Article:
They’re making paper here at the Maker Faire using traditional methods. People are gathering to press pulp into sheets and dry it for use later. Some of the sheets get flower petals embedded and are works of art on their own.


 

This local craftsman is from a near by city. He made this cart using all traditional hand tools and skills passed through the generations. They brought many tools here and it has been fascinating to watch as he carves the wood and hammers the metal into shape.


 

In this area, people were drawing designs and the laser cutter would engrave and cut them right then. It was fun watching this boy customize his Makey robot and then get it lasered


 

The work of Laura Martinez was a beautiful mix of 3d printing and traditional textiles. She wasn’t around for a photo, but her work really spoke for itself.


 

Tapigami is visiting from the US. it is hard to believe how quickly this city made of tape has assembled! People are adding pieces constantly and it looks like they’re having incredible fun doing it.


These traditional kites have a mechanical system built in that allows them to move around with the slightest bit of wind. I gently blew on the crab and it began moving around!

 


 

MakeBlock is here with their educational robots. Every time I see them they’ve created some new and interesting configuration!


This artist was winding these fantastic wire creations by hand. He gave me his Chinese name, but I have no way to transpose it to the article right now. I’ll try to update later with the help of my translator. The sculptures were fantastic and included moving parts.


 

Bigfacebox is visiting and brought their delightfully simple creation. It is just a box, a fresnel lens, and some LEDs, but the result seems like a constant crowd pleaser. I snapped some pictures of the inside and even the view from inside the box!  They do warn people not to look at the sun while playing with the box (you can’t, it is inside, but still a smart warning) because the lens could burn your face quickly.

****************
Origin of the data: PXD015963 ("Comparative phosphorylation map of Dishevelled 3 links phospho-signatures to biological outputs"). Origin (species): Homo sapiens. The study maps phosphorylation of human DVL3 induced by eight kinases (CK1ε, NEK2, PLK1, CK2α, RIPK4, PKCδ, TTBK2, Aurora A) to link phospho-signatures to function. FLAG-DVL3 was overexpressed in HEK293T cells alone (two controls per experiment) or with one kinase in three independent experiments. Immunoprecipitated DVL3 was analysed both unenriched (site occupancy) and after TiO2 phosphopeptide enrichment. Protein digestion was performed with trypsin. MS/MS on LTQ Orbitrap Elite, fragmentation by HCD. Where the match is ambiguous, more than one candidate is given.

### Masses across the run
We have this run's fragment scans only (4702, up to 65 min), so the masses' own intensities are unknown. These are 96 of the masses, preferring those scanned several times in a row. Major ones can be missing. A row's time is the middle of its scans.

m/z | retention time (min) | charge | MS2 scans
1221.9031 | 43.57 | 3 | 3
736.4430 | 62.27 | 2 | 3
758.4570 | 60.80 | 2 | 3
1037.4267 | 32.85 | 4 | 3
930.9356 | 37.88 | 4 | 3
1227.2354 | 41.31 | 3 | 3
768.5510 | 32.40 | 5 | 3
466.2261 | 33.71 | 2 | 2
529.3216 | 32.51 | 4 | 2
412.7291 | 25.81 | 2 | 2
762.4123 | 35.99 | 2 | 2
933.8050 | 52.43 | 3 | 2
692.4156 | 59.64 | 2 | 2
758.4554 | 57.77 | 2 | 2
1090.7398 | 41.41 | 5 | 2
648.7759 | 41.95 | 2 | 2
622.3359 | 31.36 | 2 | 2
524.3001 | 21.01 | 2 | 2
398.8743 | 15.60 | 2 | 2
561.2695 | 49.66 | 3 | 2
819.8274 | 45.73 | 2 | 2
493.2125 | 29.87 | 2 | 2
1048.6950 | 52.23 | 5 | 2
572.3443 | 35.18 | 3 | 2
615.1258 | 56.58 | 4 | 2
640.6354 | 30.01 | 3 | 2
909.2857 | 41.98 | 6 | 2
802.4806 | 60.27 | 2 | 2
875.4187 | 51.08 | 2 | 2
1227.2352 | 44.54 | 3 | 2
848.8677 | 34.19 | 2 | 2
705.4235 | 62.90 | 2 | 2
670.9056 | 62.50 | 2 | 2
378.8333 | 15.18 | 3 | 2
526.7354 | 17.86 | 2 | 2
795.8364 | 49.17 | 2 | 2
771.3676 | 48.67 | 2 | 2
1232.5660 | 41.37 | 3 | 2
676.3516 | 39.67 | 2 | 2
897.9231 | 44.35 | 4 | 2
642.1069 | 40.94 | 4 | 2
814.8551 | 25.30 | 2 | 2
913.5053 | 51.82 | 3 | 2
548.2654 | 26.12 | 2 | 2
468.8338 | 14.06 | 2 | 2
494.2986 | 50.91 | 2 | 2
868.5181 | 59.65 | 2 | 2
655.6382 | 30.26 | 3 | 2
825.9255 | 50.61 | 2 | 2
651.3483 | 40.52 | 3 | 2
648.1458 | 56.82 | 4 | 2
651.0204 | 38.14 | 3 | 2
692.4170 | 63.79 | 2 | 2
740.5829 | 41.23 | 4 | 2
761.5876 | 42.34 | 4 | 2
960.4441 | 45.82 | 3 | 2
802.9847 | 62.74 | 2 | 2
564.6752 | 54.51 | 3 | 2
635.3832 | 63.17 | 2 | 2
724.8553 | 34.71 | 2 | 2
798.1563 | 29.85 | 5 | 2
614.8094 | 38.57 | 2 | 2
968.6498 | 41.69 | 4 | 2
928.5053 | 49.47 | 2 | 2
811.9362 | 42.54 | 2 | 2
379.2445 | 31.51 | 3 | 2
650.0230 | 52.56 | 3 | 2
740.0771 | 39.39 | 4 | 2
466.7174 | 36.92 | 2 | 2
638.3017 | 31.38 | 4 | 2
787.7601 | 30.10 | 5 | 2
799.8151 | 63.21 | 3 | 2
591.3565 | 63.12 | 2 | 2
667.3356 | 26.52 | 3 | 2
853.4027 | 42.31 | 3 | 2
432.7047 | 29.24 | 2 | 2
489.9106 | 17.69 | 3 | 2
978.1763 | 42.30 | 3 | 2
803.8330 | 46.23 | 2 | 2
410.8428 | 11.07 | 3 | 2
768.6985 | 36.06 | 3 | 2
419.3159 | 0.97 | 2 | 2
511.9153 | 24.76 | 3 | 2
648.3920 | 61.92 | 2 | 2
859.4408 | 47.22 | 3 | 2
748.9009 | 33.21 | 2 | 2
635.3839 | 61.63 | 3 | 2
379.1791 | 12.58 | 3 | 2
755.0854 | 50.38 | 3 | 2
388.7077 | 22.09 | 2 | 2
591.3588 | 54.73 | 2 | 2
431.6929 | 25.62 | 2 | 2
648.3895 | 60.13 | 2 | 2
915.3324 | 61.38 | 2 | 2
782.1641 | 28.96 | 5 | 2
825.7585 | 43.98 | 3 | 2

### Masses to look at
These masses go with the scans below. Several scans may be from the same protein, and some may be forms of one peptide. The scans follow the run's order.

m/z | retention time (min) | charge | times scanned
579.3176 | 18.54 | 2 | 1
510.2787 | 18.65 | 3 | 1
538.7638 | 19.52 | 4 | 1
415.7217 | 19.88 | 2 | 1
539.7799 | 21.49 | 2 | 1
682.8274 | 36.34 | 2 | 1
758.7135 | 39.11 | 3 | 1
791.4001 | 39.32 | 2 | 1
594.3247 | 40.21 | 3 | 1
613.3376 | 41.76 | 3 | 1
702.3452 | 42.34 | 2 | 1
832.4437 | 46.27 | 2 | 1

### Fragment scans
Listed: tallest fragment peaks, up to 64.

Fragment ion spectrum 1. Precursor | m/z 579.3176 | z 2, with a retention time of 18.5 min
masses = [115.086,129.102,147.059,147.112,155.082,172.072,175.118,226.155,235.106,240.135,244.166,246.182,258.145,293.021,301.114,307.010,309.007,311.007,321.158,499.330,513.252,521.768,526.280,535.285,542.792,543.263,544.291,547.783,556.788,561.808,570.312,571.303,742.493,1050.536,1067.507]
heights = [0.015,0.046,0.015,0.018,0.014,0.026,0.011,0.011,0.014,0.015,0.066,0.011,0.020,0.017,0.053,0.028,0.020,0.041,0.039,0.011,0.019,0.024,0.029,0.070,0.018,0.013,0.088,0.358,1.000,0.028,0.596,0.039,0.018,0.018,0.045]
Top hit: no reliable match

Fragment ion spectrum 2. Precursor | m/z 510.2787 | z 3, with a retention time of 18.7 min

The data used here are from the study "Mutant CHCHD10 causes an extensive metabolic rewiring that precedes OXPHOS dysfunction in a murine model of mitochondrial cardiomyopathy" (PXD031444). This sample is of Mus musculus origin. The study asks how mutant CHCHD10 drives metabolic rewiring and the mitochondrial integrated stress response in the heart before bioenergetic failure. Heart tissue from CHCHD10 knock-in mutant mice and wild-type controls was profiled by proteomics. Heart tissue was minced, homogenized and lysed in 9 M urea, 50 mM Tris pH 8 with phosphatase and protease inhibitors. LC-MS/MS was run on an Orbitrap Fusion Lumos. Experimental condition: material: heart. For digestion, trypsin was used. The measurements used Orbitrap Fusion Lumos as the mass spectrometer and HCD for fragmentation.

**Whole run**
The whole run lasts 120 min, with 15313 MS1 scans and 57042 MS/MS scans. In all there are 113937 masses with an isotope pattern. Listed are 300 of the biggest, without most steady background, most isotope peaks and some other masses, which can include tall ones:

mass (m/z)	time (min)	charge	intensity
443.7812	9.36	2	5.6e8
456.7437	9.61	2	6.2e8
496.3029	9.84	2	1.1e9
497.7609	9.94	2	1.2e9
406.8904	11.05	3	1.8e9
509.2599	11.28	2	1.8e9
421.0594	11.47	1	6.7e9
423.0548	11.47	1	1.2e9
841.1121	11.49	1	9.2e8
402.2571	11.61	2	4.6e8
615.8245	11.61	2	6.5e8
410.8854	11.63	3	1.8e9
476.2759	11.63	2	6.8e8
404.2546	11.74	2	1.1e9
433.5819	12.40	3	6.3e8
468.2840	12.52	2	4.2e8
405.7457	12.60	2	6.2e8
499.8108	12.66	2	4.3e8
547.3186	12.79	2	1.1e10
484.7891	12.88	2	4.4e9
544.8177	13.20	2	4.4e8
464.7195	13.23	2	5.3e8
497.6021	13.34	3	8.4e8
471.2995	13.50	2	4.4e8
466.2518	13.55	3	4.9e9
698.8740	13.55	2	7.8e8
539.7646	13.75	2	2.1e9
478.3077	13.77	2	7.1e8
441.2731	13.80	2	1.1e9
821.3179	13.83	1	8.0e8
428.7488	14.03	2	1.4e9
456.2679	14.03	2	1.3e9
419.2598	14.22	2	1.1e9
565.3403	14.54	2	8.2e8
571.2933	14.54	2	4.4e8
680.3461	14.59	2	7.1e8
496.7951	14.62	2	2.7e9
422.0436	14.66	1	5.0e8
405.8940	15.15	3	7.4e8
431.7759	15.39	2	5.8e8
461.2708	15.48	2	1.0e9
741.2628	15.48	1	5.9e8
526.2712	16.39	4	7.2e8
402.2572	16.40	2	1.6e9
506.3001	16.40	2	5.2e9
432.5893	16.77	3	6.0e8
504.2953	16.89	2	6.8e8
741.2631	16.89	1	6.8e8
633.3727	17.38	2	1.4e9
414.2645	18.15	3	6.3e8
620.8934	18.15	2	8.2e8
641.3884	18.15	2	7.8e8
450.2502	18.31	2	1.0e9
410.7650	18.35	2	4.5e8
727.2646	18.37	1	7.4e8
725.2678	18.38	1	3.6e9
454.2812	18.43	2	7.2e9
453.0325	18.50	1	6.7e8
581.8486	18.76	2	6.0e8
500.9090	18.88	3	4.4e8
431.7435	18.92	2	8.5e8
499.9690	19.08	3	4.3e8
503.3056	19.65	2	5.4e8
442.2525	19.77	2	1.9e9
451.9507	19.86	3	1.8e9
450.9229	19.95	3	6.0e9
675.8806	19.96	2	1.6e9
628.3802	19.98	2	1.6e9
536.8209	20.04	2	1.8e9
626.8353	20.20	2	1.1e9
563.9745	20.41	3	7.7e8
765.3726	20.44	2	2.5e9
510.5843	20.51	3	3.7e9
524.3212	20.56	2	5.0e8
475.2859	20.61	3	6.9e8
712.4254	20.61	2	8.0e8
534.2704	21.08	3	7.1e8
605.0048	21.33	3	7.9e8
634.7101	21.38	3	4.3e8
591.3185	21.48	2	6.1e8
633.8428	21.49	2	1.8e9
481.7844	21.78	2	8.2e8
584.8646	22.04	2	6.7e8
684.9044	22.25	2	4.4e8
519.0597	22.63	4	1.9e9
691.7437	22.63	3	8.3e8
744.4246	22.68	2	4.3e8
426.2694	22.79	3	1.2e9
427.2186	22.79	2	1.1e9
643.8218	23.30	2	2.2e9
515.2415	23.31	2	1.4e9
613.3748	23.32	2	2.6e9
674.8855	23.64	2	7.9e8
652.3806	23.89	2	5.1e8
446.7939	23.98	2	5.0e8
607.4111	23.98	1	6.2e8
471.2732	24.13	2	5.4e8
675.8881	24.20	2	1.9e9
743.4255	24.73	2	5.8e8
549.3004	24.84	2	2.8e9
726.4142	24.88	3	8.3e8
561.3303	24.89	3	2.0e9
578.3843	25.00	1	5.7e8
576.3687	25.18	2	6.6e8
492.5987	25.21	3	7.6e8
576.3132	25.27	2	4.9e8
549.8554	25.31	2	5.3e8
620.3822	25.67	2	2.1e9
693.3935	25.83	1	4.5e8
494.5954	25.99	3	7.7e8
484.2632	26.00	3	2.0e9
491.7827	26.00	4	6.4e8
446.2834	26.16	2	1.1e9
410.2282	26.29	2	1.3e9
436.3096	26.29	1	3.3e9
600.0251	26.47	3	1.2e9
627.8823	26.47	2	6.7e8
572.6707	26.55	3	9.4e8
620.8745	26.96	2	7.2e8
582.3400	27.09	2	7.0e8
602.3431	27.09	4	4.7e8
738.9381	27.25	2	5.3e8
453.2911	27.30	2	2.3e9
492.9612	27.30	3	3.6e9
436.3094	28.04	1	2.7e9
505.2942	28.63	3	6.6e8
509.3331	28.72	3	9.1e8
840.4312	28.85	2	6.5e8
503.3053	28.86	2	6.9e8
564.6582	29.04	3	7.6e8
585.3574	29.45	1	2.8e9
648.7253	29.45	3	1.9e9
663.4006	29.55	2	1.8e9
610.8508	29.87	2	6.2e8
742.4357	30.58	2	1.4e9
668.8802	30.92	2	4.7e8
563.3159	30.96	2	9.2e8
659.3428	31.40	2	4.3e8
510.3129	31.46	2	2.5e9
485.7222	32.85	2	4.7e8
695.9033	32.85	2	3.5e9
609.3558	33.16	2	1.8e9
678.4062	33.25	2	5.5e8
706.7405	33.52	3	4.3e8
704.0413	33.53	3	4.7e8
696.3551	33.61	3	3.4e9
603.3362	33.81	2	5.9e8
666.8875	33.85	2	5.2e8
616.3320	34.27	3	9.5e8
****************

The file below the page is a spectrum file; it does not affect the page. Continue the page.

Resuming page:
The Beijing cosplay club is making an appearance gaining lots of fans in the process!


I was pleased to meet Vivian, one of the founders of MakerBeta. She explained how they produce educational project videos and release them 3 times a week. The videos I saw looked great and I think I will be sharing them soon on makezine!


 

This absolutely blew me away. I was ushered into an inflatable dome for a “3d planetarium”. I’m no stranger to planetariums and expected lasers or projection. Instead, Mitsuru Kitamura stepped out and did a shadow puppet show that used a red and a blue LED. The 3d effect was incredibly convincing and the show was spectacular.

 


As I was entering the show proper, I caught Eepybird doing their first diet coke and mentos show in China. Interestingly, the 2 liter bottle size isn’t common here and all their show is rigged for 2 liter  bottles so some creative importing was necessary.


As I arrived this morning, I almost missed Dale’s opening remarks. He discussed the wonderful diversity of the maker movement and elaborated a bit about how makers set “missions” for themselves and learn from the play that is involved in reaching those goals.

 

click on this embedded image below to get a 360 view of Dale speaking!

I’m eager to get into the buildings to start meeting the makers! I’ll post more pictures soon.

This is a picture from the setup last night. I just love the robots in traditional garb. They have so much personality!